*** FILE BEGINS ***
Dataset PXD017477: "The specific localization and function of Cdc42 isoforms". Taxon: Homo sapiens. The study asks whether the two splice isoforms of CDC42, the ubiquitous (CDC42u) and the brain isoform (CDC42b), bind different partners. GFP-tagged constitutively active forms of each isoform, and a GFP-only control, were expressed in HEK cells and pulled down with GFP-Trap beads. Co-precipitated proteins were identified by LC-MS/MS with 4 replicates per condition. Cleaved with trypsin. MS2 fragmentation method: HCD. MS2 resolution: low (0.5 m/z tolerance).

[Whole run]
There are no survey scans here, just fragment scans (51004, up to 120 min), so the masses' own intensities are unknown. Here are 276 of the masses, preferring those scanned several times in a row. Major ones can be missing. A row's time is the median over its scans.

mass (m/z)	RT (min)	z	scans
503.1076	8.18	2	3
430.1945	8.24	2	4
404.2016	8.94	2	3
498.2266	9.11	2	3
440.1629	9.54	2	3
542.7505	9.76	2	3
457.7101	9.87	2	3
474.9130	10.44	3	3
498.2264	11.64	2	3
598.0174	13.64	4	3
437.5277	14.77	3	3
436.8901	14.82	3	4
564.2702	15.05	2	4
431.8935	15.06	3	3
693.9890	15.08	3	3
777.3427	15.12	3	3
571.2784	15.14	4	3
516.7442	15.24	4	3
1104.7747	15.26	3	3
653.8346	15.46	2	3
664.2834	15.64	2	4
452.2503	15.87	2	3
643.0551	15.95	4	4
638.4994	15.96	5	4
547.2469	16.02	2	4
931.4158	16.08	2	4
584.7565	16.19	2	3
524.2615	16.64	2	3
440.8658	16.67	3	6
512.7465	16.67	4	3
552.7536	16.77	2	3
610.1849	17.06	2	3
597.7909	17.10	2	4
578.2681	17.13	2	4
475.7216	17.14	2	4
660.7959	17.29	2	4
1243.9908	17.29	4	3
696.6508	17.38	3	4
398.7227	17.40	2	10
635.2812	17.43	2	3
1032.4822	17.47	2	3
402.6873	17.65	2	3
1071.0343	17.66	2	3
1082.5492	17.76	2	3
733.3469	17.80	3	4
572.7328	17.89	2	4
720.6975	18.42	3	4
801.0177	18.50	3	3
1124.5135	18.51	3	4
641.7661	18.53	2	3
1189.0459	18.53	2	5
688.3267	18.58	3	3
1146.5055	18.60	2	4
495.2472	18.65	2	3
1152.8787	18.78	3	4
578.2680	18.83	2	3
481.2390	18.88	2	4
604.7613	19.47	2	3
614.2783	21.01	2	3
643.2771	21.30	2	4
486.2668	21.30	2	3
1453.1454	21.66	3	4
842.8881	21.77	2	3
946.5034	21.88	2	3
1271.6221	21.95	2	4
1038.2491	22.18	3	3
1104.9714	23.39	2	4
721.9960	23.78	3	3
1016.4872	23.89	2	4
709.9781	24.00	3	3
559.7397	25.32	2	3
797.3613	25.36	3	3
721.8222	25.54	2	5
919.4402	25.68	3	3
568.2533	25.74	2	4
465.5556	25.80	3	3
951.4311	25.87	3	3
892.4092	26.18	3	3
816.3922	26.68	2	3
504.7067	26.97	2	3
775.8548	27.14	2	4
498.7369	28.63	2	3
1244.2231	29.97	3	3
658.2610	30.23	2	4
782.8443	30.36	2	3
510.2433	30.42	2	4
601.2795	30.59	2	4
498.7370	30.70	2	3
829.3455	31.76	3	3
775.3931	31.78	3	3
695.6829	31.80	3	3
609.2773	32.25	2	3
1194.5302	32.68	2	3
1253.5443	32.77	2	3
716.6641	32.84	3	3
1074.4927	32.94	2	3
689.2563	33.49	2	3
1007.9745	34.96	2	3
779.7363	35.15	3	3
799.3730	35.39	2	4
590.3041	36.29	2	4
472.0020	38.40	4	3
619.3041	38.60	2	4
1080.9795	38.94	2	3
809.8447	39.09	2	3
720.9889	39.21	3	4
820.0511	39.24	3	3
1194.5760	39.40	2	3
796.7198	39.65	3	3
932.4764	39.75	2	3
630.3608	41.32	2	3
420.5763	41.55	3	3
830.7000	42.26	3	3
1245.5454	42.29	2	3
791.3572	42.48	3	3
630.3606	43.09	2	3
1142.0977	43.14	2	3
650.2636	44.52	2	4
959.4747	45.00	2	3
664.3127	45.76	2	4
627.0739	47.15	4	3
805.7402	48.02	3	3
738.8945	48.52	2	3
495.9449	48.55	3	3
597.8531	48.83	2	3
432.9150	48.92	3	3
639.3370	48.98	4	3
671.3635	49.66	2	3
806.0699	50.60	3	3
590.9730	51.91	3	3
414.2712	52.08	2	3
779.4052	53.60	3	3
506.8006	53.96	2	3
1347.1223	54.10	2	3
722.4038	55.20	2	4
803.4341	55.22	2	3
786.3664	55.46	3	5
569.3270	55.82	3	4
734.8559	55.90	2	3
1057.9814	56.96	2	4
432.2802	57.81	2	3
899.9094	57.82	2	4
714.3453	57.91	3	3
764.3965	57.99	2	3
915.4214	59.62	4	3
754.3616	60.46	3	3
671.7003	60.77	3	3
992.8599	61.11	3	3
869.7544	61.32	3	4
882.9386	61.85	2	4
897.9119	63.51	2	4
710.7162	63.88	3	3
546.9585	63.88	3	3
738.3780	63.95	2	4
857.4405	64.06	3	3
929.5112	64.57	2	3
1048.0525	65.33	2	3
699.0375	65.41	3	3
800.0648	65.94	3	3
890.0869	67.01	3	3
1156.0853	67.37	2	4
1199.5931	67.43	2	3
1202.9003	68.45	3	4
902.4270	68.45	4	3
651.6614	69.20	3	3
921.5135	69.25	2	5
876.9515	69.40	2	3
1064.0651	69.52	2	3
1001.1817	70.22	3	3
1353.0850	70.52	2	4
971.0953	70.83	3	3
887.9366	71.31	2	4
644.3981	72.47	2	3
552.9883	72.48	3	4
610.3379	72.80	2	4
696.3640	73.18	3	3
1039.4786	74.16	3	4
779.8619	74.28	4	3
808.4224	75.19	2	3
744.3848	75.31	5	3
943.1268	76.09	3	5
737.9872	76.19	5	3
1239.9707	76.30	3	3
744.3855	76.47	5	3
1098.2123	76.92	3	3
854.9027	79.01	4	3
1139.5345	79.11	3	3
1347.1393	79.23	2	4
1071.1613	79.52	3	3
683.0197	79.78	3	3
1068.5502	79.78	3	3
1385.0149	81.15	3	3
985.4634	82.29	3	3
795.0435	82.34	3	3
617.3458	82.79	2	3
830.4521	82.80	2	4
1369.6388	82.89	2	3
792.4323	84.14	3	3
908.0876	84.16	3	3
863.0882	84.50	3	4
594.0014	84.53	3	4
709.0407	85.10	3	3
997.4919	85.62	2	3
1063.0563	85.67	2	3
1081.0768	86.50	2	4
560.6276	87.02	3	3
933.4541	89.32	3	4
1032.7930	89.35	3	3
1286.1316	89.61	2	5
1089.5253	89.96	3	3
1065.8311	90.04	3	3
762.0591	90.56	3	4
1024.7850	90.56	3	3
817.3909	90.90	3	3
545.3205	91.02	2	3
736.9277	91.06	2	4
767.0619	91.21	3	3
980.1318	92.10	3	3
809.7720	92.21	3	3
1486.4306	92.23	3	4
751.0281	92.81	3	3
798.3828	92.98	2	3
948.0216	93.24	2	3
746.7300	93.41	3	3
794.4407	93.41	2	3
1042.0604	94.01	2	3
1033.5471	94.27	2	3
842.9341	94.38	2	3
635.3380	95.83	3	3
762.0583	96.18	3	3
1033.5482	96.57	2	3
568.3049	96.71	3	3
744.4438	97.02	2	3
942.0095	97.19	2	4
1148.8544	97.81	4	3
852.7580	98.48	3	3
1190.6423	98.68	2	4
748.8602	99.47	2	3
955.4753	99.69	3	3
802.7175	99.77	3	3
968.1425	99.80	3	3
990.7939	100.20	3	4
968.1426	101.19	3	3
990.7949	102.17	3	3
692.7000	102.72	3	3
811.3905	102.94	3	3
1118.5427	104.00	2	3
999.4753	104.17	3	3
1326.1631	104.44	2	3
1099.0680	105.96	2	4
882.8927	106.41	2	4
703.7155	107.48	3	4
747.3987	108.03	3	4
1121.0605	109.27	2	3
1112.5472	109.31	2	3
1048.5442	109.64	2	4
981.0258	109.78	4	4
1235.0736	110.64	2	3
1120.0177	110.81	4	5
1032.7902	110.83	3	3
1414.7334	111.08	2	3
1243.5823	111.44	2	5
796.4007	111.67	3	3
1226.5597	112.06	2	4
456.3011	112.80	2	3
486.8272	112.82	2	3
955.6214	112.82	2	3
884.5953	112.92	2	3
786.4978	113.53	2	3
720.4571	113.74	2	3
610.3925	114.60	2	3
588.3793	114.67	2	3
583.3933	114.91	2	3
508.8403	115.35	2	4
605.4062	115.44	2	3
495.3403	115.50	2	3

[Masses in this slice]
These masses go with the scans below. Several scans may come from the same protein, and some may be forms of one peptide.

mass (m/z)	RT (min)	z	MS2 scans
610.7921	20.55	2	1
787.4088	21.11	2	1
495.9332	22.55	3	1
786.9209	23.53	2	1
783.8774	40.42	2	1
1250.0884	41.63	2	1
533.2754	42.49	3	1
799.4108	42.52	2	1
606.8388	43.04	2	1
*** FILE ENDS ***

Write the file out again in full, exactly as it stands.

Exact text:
Dataset PXD017477: "The specific localization and function of Cdc42 isoforms". Taxon: Homo sapiens. The study asks whether the two splice isoforms of CDC42, the ubiquitous (CDC42u) and the brain isoform (CDC42b), bind different partners. GFP-tagged constitutively active forms of each isoform, and a GFP-only control, were expressed in HEK cells and pulled down with GFP-Trap beads. Co-precipitated proteins were identified by LC-MS/MS with 4 replicates per condition. Cleaved with trypsin. MS2 fragmentation method: HCD. MS2 resolution: low (0.5 m/z tolerance).

[Whole run]
There are no survey scans here, just fragment scans (51004, up to 120 min), so the masses' own intensities are unknown. Here are 276 of the masses, preferring those scanned several times in a row. Major ones can be missing. A row's time is the median over its scans.

mass (m/z)	RT (min)	z	scans
503.1076	8.18	2	3
430.1945	8.24	2	4
404.2016	8.94	2	3
498.2266	9.11	2	3
440.1629	9.54	2	3
542.7505	9.76	2	3
457.7101	9.87	2	3
474.9130	10.44	3	3
498.2264	11.64	2	3
598.0174	13.64	4	3
437.5277	14.77	3	3
436.8901	14.82	3	4
564.2702	15.05	2	4
431.8935	15.06	3	3
693.9890	15.08	3	3
777.3427	15.12	3	3
571.2784	15.14	4	3
516.7442	15.24	4	3
1104.7747	15.26	3	3
653.8346	15.46	2	3
664.2834	15.64	2	4
452.2503	15.87	2	3
643.0551	15.95	4	4
638.4994	15.96	5	4
547.2469	16.02	2	4
931.4158	16.08	2	4
584.7565	16.19	2	3
524.2615	16.64	2	3
440.8658	16.67	3	6
512.7465	16.67	4	3
552.7536	16.77	2	3
610.1849	17.06	2	3
597.7909	17.10	2	4
578.2681	17.13	2	4
475.7216	17.14	2	4
660.7959	17.29	2	4
1243.9908	17.29	4	3
696.6508	17.38	3	4
398.7227	17.40	2	10
635.2812	17.43	2	3
1032.4822	17.47	2	3
402.6873	17.65	2	3
1071.0343	17.66	2	3
1082.5492	17.76	2	3
733.3469	17.80	3	4
572.7328	17.89	2	4
720.6975	18.42	3	4
801.0177	18.50	3	3
1124.5135	18.51	3	4
641.7661	18.53	2	3
1189.0459	18.53	2	5
688.3267	18.58	3	3
1146.5055	18.60	2	4
495.2472	18.65	2	3
1152.8787	18.78	3	4
578.2680	18.83	2	3
481.2390	18.88	2	4
604.7613	19.47	2	3
614.2783	21.01	2	3
643.2771	21.30	2	4
486.2668	21.30	2	3
1453.1454	21.66	3	4
842.8881	21.77	2	3
946.5034	21.88	2	3
1271.6221	21.95	2	4
1038.2491	22.18	3	3
1104.9714	23.39	2	4
721.9960	23.78	3	3
1016.4872	23.89	2	4
709.9781	24.00	3	3
559.7397	25.32	2	3
797.3613	25.36	3	3
721.8222	25.54	2	5
919.4402	25.68	3	3
568.2533	25.74	2	4
465.5556	25.80	3	3
951.4311	25.87	3	3
892.4092	26.18	3	3
816.3922	26.68	2	3
504.7067	26.97	2	3
775.8548	27.14	2	4
498.7369	28.63	2	3
1244.2231	29.97	3	3
658.2610	30.23	2	4
782.8443	30.36	2	3
510.2433	30.42	2	4
601.2795	30.59	2	4
498.7370	30.70	2	3
829.3455	31.76	3	3
775.3931	31.78	3	3
695.6829	31.80	3	3
609.2773	32.25	2	3
1194.5302	32.68	2	3
1253.5443	32.77	2	3
716.6641	32.84	3	3
1074.4927	32.94	2	3
689.2563	33.49	2	3
1007.9745	34.96	2	3
779.7363	35.15	3	3
799.3730	35.39	2	4
590.3041	36.29	2	4
472.0020	38.40	4	3
619.3041	38.60	2	4
1080.9795	38.94	2	3
809.8447	39.09	2	3
720.9889	39.21	3	4
820.0511	39.24	3	3
1194.5760	39.40	2	3
796.7198	39.65	3	3
932.4764	39.75	2	3
630.3608	41.32	2	3
420.5763	41.55	3	3
830.7000	42.26	3	3
1245.5454	42.29	2	3
791.3572	42.48	3	3
630.3606	43.09	2	3
1142.0977	43.14	2	3
650.2636	44.52	2	4
959.4747	45.00	2	3
664.3127	45.76	2	4
627.0739	47.15	4	3
805.7402	48.02	3	3
738.8945	48.52	2	3
495.9449	48.55	3	3
597.8531	48.83	2	3
432.9150	48.92	3	3
639.3370	48.98	4	3
671.3635	49.66	2	3
806.0699	50.60	3	3
590.9730	51.91	3	3
414.2712	52.08	2	3
779.4052	53.60	3	3
506.8006	53.96	2	3
1347.1223	54.10	2	3
722.4038	55.20	2	4
803.4341	55.22	2	3
786.3664	55.46	3	5
569.3270	55.82	3	4
734.8559	55.90	2	3
1057.9814	56.96	2	4
432.2802	57.81	2	3
899.9094	57.82	2	4
714.3453	57.91	3	3
764.3965	57.99	2	3
915.4214	59.62	4	3
754.3616	60.46	3	3
671.7003	60.77	3	3
992.8599	61.11	3	3
869.7544	61.32	3	4
882.9386	61.85	2	4
897.9119	63.51	2	4
710.7162	63.88	3	3
546.9585	63.88	3	3
738.3780	63.95	2	4
857.4405	64.06	3	3
929.5112	64.57	2	3
1048.0525	65.33	2	3
699.0375	65.41	3	3
800.0648	65.94	3	3
890.0869	67.01	3	3
1156.0853	67.37	2	4
1199.5931	67.43	2	3
1202.9003	68.45	3	4
902.4270	68.45	4	3
651.6614	69.20	3	3
921.5135	69.25	2	5
876.9515	69.40	2	3
1064.0651	69.52	2	3
1001.1817	70.22	3	3
1353.0850	70.52	2	4
971.0953	70.83	3	3
887.9366	71.31	2	4
644.3981	72.47	2	3
552.9883	72.48	3	4
610.3379	72.80	2	4
696.3640	73.18	3	3
1039.4786	74.16	3	4
779.8619	74.28	4	3
808.4224	75.19	2	3
744.3848	75.31	5	3
943.1268	76.09	3	5
737.9872	76.19	5	3
1239.9707	76.30	3	3
744.3855	76.47	5	3
1098.2123	76.92	3	3
854.9027	79.01	4	3
1139.5345	79.11	3	3
1347.1393	79.23	2	4
1071.1613	79.52	3	3
683.0197	79.78	3	3
1068.5502	79.78	3	3
1385.0149	81.15	3	3
985.4634	82.29	3	3
795.0435	82.34	3	3
617.3458	82.79	2	3
830.4521	82.80	2	4
1369.6388	82.89	2	3
792.4323	84.14	3	3
908.0876	84.16	3	3
863.0882	84.50	3	4
594.0014	84.53	3	4
709.0407	85.10	3	3
997.4919	85.62	2	3
1063.0563	85.67	2	3
1081.0768	86.50	2	4
560.6276	87.02	3	3
933.4541	89.32	3	4
1032.7930	89.35	3	3
1286.1316	89.61	2	5
1089.5253	89.96	3	3
1065.8311	90.04	3	3
762.0591	90.56	3	4
1024.7850	90.56	3	3
817.3909	90.90	3	3
545.3205	91.02	2	3
736.9277	91.06	2	4
767.0619	91.21	3	3
980.1318	92.10	3	3
809.7720	92.21	3	3
1486.4306	92.23	3	4
751.0281	92.81	3	3
798.3828	92.98	2	3
948.0216	93.24	2	3
746.7300	93.41	3	3
794.4407	93.41	2	3
1042.0604	94.01	2	3
1033.5471	94.27	2	3
842.9341	94.38	2	3
635.3380	95.83	3	3
762.0583	96.18	3	3
1033.5482	96.57	2	3
568.3049	96.71	3	3
744.4438	97.02	2	3
942.0095	97.19	2	4
1148.8544	97.81	4	3
852.7580	98.48	3	3
1190.6423	98.68	2	4
748.8602	99.47	2	3
955.4753	99.69	3	3
802.7175	99.77	3	3
968.1425	99.80	3	3
990.7939	100.20	3	4
968.1426	101.19	3	3
990.7949	102.17	3	3
692.7000	102.72	3	3
811.3905	102.94	3	3
1118.5427	104.00	2	3
999.4753	104.17	3	3
1326.1631	104.44	2	3
1099.0680	105.96	2	4
882.8927	106.41	2	4
703.7155	107.48	3	4
747.3987	108.03	3	4
1121.0605	109.27	2	3
1112.5472	109.31	2	3
1048.5442	109.64	2	4
981.0258	109.78	4	4
1235.0736	110.64	2	3
1120.0177	110.81	4	5
1032.7902	110.83	3	3
1414.7334	111.08	2	3
1243.5823	111.44	2	5
796.4007	111.67	3	3
1226.5597	112.06	2	4
456.3011	112.80	2	3
486.8272	112.82	2	3
955.6214	112.82	2	3
884.5953	112.92	2	3
786.4978	113.53	2	3
720.4571	113.74	2	3
610.3925	114.60	2	3
588.3793	114.67	2	3
583.3933	114.91	2	3
508.8403	115.35	2	4
605.4062	115.44	2	3
495.3403	115.50	2	3

[Masses in this slice]
These masses go with the scans below. Several scans may come from the same protein, and some may be forms of one peptide.

mass (m/z)	RT (min)	z	MS2 scans
610.7921	20.55	2	1
787.4088	21.11	2	1
495.9332	22.55	3	1
786.9209	23.53	2	1
783.8774	40.42	2	1
1250.0884	41.63	2	1
533.2754	42.49	3	1
799.4108	42.52	2	1
606.8388	43.04	2	1